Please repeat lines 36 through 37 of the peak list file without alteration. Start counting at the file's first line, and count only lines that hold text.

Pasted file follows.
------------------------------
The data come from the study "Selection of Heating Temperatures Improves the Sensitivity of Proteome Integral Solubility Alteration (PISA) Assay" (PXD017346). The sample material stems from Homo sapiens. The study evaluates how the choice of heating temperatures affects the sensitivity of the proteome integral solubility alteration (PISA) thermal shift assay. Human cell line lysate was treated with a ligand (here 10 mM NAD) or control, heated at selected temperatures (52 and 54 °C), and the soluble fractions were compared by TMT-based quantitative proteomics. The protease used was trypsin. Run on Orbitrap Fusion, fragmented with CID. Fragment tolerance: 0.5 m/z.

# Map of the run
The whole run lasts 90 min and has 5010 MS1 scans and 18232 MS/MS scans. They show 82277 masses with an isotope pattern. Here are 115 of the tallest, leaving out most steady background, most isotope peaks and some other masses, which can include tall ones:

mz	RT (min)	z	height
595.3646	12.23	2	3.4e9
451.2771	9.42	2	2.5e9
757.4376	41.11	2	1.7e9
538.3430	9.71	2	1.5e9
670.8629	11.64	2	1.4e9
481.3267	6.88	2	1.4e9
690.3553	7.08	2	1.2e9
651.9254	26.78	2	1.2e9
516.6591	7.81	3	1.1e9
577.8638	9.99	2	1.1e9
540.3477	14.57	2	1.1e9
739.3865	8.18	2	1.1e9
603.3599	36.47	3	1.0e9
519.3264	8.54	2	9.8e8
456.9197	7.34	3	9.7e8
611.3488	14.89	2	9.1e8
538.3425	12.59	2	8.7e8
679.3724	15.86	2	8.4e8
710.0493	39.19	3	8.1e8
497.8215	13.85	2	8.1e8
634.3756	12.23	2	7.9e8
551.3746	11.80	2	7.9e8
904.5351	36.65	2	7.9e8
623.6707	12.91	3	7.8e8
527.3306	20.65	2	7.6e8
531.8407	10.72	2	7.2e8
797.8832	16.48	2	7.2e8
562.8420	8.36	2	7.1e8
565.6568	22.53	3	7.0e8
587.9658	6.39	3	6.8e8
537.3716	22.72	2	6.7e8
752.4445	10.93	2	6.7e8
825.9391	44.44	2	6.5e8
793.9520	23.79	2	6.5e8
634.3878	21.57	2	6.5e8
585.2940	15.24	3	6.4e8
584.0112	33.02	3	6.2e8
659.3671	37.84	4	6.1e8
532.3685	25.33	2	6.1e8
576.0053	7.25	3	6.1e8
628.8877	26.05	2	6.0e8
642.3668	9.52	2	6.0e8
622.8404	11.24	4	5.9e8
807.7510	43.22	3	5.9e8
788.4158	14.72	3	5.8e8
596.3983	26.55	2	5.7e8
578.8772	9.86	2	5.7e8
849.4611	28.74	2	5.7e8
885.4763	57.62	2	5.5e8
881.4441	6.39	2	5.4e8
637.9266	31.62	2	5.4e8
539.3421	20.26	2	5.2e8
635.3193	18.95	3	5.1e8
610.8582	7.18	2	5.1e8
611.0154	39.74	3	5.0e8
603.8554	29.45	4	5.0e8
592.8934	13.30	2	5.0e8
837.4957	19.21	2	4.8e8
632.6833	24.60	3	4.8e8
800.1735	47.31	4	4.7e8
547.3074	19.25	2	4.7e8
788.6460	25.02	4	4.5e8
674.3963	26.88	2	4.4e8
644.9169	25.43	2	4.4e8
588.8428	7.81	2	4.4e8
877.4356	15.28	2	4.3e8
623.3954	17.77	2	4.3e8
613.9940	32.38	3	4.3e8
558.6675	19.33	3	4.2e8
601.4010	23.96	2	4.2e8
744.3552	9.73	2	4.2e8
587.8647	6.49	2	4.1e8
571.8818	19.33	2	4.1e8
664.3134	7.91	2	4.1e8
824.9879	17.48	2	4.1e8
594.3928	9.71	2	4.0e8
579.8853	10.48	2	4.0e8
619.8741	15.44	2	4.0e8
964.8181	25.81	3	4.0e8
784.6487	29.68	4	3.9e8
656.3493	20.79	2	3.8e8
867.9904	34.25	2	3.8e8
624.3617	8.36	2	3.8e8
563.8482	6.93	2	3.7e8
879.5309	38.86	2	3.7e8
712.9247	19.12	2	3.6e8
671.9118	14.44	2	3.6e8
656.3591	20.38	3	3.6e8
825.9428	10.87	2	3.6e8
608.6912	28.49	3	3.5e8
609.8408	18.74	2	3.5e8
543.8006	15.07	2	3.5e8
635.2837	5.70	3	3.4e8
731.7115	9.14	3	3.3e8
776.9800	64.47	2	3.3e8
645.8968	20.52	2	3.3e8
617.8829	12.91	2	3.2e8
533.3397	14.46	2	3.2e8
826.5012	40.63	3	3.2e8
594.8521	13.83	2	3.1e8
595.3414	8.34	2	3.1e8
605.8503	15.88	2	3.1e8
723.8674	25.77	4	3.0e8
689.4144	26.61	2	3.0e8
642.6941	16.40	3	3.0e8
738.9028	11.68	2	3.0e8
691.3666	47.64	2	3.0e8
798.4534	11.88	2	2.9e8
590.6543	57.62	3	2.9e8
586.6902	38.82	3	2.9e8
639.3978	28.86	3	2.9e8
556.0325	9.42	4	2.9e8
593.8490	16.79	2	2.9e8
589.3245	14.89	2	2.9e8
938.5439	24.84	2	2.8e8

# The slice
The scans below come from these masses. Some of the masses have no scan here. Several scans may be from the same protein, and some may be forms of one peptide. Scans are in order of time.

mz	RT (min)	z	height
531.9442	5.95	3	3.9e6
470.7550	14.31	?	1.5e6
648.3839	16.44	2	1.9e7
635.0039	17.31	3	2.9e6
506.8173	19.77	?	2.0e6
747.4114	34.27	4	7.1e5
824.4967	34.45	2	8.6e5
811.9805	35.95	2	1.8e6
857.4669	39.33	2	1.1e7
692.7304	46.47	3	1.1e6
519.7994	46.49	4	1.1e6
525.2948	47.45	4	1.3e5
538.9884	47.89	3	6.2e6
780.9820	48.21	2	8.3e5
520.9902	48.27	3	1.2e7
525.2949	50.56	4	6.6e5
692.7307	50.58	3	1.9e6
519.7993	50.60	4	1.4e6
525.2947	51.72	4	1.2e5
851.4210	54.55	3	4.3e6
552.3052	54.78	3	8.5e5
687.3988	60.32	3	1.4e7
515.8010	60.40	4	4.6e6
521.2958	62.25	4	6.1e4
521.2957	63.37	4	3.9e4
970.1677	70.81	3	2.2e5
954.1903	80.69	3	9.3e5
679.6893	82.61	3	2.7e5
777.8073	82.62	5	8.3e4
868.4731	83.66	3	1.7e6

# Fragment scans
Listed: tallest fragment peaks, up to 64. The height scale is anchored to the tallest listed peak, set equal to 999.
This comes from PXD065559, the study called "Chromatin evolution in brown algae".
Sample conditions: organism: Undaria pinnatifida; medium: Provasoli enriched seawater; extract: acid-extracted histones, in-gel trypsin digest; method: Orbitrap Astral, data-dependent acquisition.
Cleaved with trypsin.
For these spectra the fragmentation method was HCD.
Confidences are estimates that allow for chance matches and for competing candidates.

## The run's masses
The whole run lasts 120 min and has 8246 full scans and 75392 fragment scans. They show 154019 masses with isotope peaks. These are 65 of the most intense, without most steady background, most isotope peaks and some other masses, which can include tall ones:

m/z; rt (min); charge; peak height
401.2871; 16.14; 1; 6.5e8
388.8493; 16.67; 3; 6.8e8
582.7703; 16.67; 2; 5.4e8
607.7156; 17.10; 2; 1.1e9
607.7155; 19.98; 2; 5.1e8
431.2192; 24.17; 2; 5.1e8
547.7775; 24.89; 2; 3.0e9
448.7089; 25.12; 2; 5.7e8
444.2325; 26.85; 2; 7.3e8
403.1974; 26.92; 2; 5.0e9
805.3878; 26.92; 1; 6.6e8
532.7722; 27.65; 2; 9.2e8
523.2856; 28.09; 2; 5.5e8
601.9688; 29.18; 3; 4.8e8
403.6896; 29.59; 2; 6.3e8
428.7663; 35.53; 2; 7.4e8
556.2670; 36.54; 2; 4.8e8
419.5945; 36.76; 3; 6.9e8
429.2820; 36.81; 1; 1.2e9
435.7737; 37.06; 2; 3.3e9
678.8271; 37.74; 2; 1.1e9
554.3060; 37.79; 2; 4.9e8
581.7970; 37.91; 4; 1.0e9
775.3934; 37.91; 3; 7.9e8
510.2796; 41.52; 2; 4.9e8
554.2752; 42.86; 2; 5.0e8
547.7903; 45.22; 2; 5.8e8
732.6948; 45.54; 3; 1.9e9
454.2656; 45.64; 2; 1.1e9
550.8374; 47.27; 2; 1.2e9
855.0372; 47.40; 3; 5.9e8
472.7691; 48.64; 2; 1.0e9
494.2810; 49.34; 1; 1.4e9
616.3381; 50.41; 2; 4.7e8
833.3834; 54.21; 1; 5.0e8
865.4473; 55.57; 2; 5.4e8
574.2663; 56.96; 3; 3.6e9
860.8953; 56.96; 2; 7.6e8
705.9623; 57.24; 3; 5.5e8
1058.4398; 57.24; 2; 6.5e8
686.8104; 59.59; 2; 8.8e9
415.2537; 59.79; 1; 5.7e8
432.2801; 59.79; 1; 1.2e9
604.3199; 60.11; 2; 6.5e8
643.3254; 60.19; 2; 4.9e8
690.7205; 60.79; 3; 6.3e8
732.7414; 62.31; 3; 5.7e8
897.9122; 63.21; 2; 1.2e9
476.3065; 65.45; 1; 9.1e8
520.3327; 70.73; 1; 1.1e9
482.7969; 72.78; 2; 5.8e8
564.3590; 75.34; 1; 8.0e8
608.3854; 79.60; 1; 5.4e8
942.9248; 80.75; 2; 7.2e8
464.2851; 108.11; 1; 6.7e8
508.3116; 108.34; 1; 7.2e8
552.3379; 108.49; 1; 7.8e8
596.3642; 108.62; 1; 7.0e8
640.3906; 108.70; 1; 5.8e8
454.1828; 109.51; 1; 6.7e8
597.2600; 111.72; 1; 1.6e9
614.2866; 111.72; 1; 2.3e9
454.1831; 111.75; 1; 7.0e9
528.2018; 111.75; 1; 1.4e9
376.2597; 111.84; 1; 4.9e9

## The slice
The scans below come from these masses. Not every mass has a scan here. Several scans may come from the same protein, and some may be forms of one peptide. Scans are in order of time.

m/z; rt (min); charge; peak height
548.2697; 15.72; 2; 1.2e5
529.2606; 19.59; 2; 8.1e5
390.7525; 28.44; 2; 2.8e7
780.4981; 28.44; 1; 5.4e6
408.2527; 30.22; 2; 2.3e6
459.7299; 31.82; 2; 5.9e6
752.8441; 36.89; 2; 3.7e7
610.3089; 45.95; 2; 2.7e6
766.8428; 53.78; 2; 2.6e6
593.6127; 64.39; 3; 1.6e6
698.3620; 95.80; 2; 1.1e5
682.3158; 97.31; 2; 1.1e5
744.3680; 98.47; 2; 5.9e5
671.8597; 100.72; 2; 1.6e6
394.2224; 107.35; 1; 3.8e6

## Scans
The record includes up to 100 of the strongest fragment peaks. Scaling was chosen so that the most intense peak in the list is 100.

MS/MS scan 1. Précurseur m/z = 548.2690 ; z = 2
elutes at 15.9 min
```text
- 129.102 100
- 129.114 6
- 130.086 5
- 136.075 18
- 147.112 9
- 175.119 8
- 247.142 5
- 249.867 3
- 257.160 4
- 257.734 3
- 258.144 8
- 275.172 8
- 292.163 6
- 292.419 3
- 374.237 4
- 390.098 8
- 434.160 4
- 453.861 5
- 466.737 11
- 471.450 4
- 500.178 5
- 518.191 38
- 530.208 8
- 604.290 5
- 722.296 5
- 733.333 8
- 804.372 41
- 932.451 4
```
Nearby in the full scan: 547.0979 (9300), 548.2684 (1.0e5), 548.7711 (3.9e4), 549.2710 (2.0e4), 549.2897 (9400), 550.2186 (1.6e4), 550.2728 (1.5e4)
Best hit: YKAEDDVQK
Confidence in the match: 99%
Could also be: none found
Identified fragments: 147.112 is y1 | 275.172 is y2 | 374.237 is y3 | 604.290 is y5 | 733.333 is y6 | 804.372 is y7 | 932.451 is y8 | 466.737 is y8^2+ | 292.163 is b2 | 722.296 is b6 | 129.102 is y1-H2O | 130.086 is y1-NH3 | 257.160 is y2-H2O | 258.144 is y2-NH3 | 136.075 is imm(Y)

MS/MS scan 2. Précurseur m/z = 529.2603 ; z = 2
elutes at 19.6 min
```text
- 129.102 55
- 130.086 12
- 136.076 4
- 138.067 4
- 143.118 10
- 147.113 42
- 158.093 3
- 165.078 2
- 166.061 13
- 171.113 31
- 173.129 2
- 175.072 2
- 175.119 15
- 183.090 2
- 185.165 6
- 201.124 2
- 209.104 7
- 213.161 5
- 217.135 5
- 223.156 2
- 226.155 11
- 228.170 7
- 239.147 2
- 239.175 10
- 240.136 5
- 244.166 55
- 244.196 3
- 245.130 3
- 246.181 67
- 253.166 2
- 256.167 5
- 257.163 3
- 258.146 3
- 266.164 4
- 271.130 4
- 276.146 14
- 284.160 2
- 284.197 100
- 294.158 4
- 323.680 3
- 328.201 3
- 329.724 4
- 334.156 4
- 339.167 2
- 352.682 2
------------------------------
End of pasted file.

752.4445	10.93	2	6.7e8
825.9391	44.44	2	6.5e8